I thought about the girl in the prison as I read the gospel today. Jesus says that the Canaanite woman has “great faith”, a call for us to open our eyes and see great faith in places that might surprise us, just like the woman I met in the prison.

Last week, if we remember, Jesus appeared on the water to his terrified disciples, peter walked towards Jesus on the water but doubted and began to sink, he cried out to Jesus to be saved. Jesus says to him, “you of little faith”.

The disciples, the people who would be the obvious choice to have great faith, in this case were not, and in the gospel today, it is the Canaanite oman begging for the healing of her daughter, going against the ill feelings between the Jews and the Canaanites , even tolerating Jesus’s hard questioning to why he should help her, who remains firm in her cries out to Jesus to help her daughter.

Jesus hears her cries, he crosses social boundaries, he shows that God’s love and provision is for all and heals her daughter and commends her great faith.

Was Jesus being deliberately challenging to the woman, to show the disciples that great faith can be seen in unexpected places? 
Most importantly, what does this story mean for us today?

This week we have seen terrible attacks in Barcelona and in other countries, we have also seen ugly marches from white supremacists in America. Jesus is showing us today, that great faith doesn’t come from those who wrap themselves in man made rules to limit who receives the love and forgiveness of God. Great faith comes from those who cry out with sincere hearts, those who repent, those who answer Jesus’s call to love thy neighbor regardless of their skin colour, their social background, and their life choices.

The disciples in the gospel today wanted the loud, pleading cries of the Canaanite woman to stop, they wanted her to go away because she wasn’t part of the group, she was an outsider, she wasn’t supposed to receive Jesus’s precious time, she was seen to be an annoyance in their eyes.

This is what Jesus is challenging us with today, that great faith can be seen, can be found in the less obvious places, in the outsider, in the poor, in the sinner, in the addict, in a prison cell.

During my time here in the Good Shepherd I have witnessed great faith in the not so obvious places. 

Seeing Zara and Mortessa remaining so strong in Jesus’s love when their asylum application was rejected, their strength and resilience was a show of great faith, one I’ll never forget.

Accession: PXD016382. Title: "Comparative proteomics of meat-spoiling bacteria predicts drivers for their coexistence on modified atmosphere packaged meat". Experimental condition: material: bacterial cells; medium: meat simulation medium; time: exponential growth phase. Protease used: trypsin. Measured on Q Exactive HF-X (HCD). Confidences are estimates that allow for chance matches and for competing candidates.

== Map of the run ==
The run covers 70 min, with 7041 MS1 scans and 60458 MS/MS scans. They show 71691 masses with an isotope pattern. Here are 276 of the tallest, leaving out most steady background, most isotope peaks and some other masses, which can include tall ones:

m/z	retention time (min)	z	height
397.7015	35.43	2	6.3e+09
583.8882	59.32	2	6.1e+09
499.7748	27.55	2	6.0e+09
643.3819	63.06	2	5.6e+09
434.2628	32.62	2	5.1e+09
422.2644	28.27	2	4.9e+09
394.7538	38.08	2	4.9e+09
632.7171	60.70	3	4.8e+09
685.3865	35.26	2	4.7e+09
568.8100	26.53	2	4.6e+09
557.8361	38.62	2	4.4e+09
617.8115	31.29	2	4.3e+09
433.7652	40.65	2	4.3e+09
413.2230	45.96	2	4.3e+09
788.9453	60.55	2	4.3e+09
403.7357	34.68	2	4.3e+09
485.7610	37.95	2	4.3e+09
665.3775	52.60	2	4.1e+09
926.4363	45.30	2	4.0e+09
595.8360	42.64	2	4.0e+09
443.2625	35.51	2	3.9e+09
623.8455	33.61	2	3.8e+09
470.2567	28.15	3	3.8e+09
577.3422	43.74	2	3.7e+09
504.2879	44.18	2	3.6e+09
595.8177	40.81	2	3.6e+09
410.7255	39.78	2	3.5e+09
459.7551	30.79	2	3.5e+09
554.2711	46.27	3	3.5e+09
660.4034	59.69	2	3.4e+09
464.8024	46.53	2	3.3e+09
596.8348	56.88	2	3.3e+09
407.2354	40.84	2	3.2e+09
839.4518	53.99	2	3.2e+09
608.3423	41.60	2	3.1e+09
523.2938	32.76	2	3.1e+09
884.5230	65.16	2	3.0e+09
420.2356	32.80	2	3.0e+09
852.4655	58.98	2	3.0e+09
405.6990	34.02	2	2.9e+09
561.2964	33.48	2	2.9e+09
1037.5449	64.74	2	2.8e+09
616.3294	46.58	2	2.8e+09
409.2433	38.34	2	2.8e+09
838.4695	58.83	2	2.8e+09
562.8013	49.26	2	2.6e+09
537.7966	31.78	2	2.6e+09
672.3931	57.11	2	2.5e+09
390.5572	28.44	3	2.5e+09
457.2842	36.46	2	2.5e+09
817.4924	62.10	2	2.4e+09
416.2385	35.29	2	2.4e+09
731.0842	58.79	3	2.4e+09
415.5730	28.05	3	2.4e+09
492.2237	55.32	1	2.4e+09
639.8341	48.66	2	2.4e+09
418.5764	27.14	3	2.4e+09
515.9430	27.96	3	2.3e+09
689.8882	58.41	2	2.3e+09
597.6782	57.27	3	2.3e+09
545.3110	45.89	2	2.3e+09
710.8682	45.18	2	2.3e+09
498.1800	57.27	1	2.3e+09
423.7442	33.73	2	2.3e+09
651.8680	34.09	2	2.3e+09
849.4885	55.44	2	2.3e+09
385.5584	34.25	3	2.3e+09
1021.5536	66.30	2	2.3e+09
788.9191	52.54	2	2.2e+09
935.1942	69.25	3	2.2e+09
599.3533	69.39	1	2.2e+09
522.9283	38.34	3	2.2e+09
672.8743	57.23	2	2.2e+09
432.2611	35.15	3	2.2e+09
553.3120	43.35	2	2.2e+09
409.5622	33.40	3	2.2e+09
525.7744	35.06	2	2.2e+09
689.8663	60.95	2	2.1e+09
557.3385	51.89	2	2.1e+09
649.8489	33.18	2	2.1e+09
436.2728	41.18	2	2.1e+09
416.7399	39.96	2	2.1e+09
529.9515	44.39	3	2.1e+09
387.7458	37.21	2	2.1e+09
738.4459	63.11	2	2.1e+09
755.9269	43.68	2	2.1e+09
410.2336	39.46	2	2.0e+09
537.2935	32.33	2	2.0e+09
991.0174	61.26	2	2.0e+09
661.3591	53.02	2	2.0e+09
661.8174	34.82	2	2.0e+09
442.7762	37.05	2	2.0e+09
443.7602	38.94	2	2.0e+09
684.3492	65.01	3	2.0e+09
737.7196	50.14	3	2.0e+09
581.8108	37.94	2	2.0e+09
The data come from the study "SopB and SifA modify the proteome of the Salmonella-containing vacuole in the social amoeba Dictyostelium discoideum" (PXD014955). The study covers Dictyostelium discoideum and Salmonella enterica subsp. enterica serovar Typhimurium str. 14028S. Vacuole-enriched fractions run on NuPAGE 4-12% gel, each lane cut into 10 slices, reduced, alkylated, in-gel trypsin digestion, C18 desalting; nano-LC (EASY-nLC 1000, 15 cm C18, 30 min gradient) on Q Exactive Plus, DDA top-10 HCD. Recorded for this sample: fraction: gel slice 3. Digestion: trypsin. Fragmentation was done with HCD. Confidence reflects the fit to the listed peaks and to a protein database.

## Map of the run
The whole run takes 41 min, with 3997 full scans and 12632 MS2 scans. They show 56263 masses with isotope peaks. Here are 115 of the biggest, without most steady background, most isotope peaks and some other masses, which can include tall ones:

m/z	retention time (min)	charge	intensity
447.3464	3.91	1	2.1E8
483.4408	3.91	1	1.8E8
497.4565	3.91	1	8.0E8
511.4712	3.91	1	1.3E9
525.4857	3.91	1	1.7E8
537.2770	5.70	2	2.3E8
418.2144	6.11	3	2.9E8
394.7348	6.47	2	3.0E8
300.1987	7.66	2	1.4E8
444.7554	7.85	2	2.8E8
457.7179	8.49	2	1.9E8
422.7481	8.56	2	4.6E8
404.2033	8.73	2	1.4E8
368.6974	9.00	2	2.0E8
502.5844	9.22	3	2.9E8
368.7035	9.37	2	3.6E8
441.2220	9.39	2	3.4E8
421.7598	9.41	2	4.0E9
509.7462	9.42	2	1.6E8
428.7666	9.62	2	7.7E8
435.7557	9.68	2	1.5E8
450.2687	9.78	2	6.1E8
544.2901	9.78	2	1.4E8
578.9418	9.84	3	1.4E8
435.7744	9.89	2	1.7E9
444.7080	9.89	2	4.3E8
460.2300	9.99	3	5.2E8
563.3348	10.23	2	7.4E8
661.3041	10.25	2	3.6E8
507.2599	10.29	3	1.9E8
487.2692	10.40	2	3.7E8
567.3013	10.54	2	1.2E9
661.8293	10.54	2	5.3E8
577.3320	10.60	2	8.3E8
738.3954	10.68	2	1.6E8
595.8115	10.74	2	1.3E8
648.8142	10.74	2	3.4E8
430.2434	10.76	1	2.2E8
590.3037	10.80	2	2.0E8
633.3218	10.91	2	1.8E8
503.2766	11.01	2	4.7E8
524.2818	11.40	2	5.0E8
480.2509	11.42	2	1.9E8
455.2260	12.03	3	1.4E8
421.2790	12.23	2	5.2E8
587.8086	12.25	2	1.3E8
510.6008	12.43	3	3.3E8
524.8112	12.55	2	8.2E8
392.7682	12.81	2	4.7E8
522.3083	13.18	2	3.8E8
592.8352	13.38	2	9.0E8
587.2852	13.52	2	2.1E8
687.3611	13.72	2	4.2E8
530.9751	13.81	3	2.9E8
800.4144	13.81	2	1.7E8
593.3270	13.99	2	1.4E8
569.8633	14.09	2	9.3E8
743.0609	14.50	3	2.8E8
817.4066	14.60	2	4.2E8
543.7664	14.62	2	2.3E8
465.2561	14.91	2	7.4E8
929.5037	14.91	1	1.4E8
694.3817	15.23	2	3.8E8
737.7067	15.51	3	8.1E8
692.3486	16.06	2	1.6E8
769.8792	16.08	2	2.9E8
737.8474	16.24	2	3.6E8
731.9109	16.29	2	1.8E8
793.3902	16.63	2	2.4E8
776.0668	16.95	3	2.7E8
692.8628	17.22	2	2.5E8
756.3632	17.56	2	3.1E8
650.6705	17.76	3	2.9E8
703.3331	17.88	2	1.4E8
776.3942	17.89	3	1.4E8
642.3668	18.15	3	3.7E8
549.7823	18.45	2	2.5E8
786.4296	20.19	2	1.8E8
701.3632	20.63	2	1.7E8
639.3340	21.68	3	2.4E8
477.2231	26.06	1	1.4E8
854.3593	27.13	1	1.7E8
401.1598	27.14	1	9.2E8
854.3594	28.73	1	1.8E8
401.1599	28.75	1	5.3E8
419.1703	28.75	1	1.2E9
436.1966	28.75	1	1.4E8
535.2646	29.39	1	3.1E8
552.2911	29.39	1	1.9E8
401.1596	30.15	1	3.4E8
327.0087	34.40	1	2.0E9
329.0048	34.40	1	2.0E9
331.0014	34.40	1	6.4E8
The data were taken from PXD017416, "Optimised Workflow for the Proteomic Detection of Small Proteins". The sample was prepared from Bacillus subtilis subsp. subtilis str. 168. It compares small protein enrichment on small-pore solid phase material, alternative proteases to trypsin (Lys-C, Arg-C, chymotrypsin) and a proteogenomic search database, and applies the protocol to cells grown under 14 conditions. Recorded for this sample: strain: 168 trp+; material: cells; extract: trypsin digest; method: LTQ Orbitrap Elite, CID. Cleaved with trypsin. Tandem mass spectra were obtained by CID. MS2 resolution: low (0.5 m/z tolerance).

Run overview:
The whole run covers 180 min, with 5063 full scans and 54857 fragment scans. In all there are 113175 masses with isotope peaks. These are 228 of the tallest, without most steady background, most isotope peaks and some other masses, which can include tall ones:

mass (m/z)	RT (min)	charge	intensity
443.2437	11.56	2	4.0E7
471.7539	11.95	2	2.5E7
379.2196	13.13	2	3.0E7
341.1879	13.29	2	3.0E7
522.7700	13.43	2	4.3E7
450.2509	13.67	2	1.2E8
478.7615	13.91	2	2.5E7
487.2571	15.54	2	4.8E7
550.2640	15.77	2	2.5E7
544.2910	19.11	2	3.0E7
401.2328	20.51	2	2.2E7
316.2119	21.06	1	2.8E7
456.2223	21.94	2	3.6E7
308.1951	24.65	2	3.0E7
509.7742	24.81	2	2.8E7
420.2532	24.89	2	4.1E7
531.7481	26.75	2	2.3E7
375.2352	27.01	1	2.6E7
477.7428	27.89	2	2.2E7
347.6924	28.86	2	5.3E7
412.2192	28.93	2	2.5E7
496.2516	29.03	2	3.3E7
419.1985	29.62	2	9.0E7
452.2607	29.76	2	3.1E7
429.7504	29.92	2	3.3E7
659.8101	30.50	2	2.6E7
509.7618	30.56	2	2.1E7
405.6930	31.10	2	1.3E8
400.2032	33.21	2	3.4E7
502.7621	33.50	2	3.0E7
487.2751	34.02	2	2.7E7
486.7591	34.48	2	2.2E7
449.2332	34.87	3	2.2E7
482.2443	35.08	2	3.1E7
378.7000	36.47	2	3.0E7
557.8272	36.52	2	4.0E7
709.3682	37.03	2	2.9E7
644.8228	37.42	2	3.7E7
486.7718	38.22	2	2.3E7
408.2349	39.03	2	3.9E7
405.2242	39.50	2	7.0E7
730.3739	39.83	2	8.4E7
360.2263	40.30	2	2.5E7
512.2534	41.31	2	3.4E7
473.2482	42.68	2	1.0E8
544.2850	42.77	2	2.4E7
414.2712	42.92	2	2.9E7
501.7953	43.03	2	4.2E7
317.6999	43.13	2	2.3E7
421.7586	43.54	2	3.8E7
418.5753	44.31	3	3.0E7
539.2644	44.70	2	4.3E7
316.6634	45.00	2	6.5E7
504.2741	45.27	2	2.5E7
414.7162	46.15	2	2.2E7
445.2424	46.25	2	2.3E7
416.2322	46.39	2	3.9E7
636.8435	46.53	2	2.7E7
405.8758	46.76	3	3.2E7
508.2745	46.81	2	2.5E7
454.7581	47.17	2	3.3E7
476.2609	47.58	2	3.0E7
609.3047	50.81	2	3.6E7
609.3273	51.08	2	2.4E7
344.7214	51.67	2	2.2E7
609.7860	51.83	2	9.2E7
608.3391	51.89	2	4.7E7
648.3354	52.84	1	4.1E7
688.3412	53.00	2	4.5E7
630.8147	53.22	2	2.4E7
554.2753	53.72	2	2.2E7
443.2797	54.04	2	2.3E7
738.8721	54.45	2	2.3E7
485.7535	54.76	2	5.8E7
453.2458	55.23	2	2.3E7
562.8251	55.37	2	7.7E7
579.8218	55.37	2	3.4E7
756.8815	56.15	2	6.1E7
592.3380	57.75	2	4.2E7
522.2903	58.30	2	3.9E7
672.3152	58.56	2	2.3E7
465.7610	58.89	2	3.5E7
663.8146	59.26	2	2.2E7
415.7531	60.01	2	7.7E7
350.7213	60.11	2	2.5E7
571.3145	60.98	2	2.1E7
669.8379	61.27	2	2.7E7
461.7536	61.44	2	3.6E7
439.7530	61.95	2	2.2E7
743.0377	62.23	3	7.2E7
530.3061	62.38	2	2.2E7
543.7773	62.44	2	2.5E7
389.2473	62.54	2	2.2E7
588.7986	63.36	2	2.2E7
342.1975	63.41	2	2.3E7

When my friend Gemma from st James on Sunday afternoon turned her life around, she showed firm, immeasurable faith in gods call, she always knows that she can cry out to Jesus, she now starts university next month to study for her dream job. A show of great faith.

The congregation of St Peters on Tuesday afternoons, who showed me gentle love and encouragement, in such a simple and peaceful way, who had faith in me to lead them, who have supported all who have joined them. They too are another show of great faith and great cake.

As I move on from the Good Shepherd today, I thank all of you for your love and guidance, for your welcome and your prayers. 

I pray that you all will continue to hear the voice, the cries of God’s people who might not be the obvious people to have great faith. 

I pray for God’s blessing on you all, for Roger, Jules, and Ben on their continuing leadership here.

I will keep you in my prayers with great love and memories.

Out of the boat

Today’s gospel was pretty much a good description of how I’ve been feeling in this weird wandering space before I begin ordination training.  Currently I’ve been sat in the boat clinging on to the sides as the waves of life buffet and toss me around. I’ve cried, I’ve panicked, I’ve wondered if I can hold out to this storm, will I get through August in one piece!? 

The biggest thing that has caused the most waves, is our tax credit renewal. We have received a significant drop in payments, which combined with school summer holidays, new uniforms to buy, and trying to get my MA final project done, I’ve been clinging onto the boat with white knuckles. 

But during this week, like the disciples, I saw Jesus walking towards me in the chaos. Calmly and quietly he stretched out his hand and asked me to get out of the boat. I summoned all my strength and took a step out of the boat and in doing so wonderful things have happened. Gods wonderful provision has amazed and humbled me.

Standing on the water with wobbly knees is frightening, I’ve had doubts this week, and I slipped into  the water begging Jesus to save me. This is what I love about today’s gospel, Peter, himself walking towards Jesus and then panicking, was not afraid to ask Jesus for help. And I guess this is what is important about stepping out of the boat, that Jesus will be there whenever I feel like I’m sinking, whenever I begin to panic and doubt.

Today was my last service at my sending church. After communion (which was outside!) I sat alone in the church thinking about how I heard God calling to me from that building. I looked at the pulpit where I preached for the first time, at the rail where begged for forgiveness, the high altar where the sun passed by and my skin tingled all over, the altar where I watched my vicar preside and hearing God saying that I could do this too. 

In this stillness I experienced the quiet gentle love of God. I felt his warmth and care, and a sense that everything would be ok. 

I just need to keep remembering that when I step out of the boat, Jesus will save me again and again and again.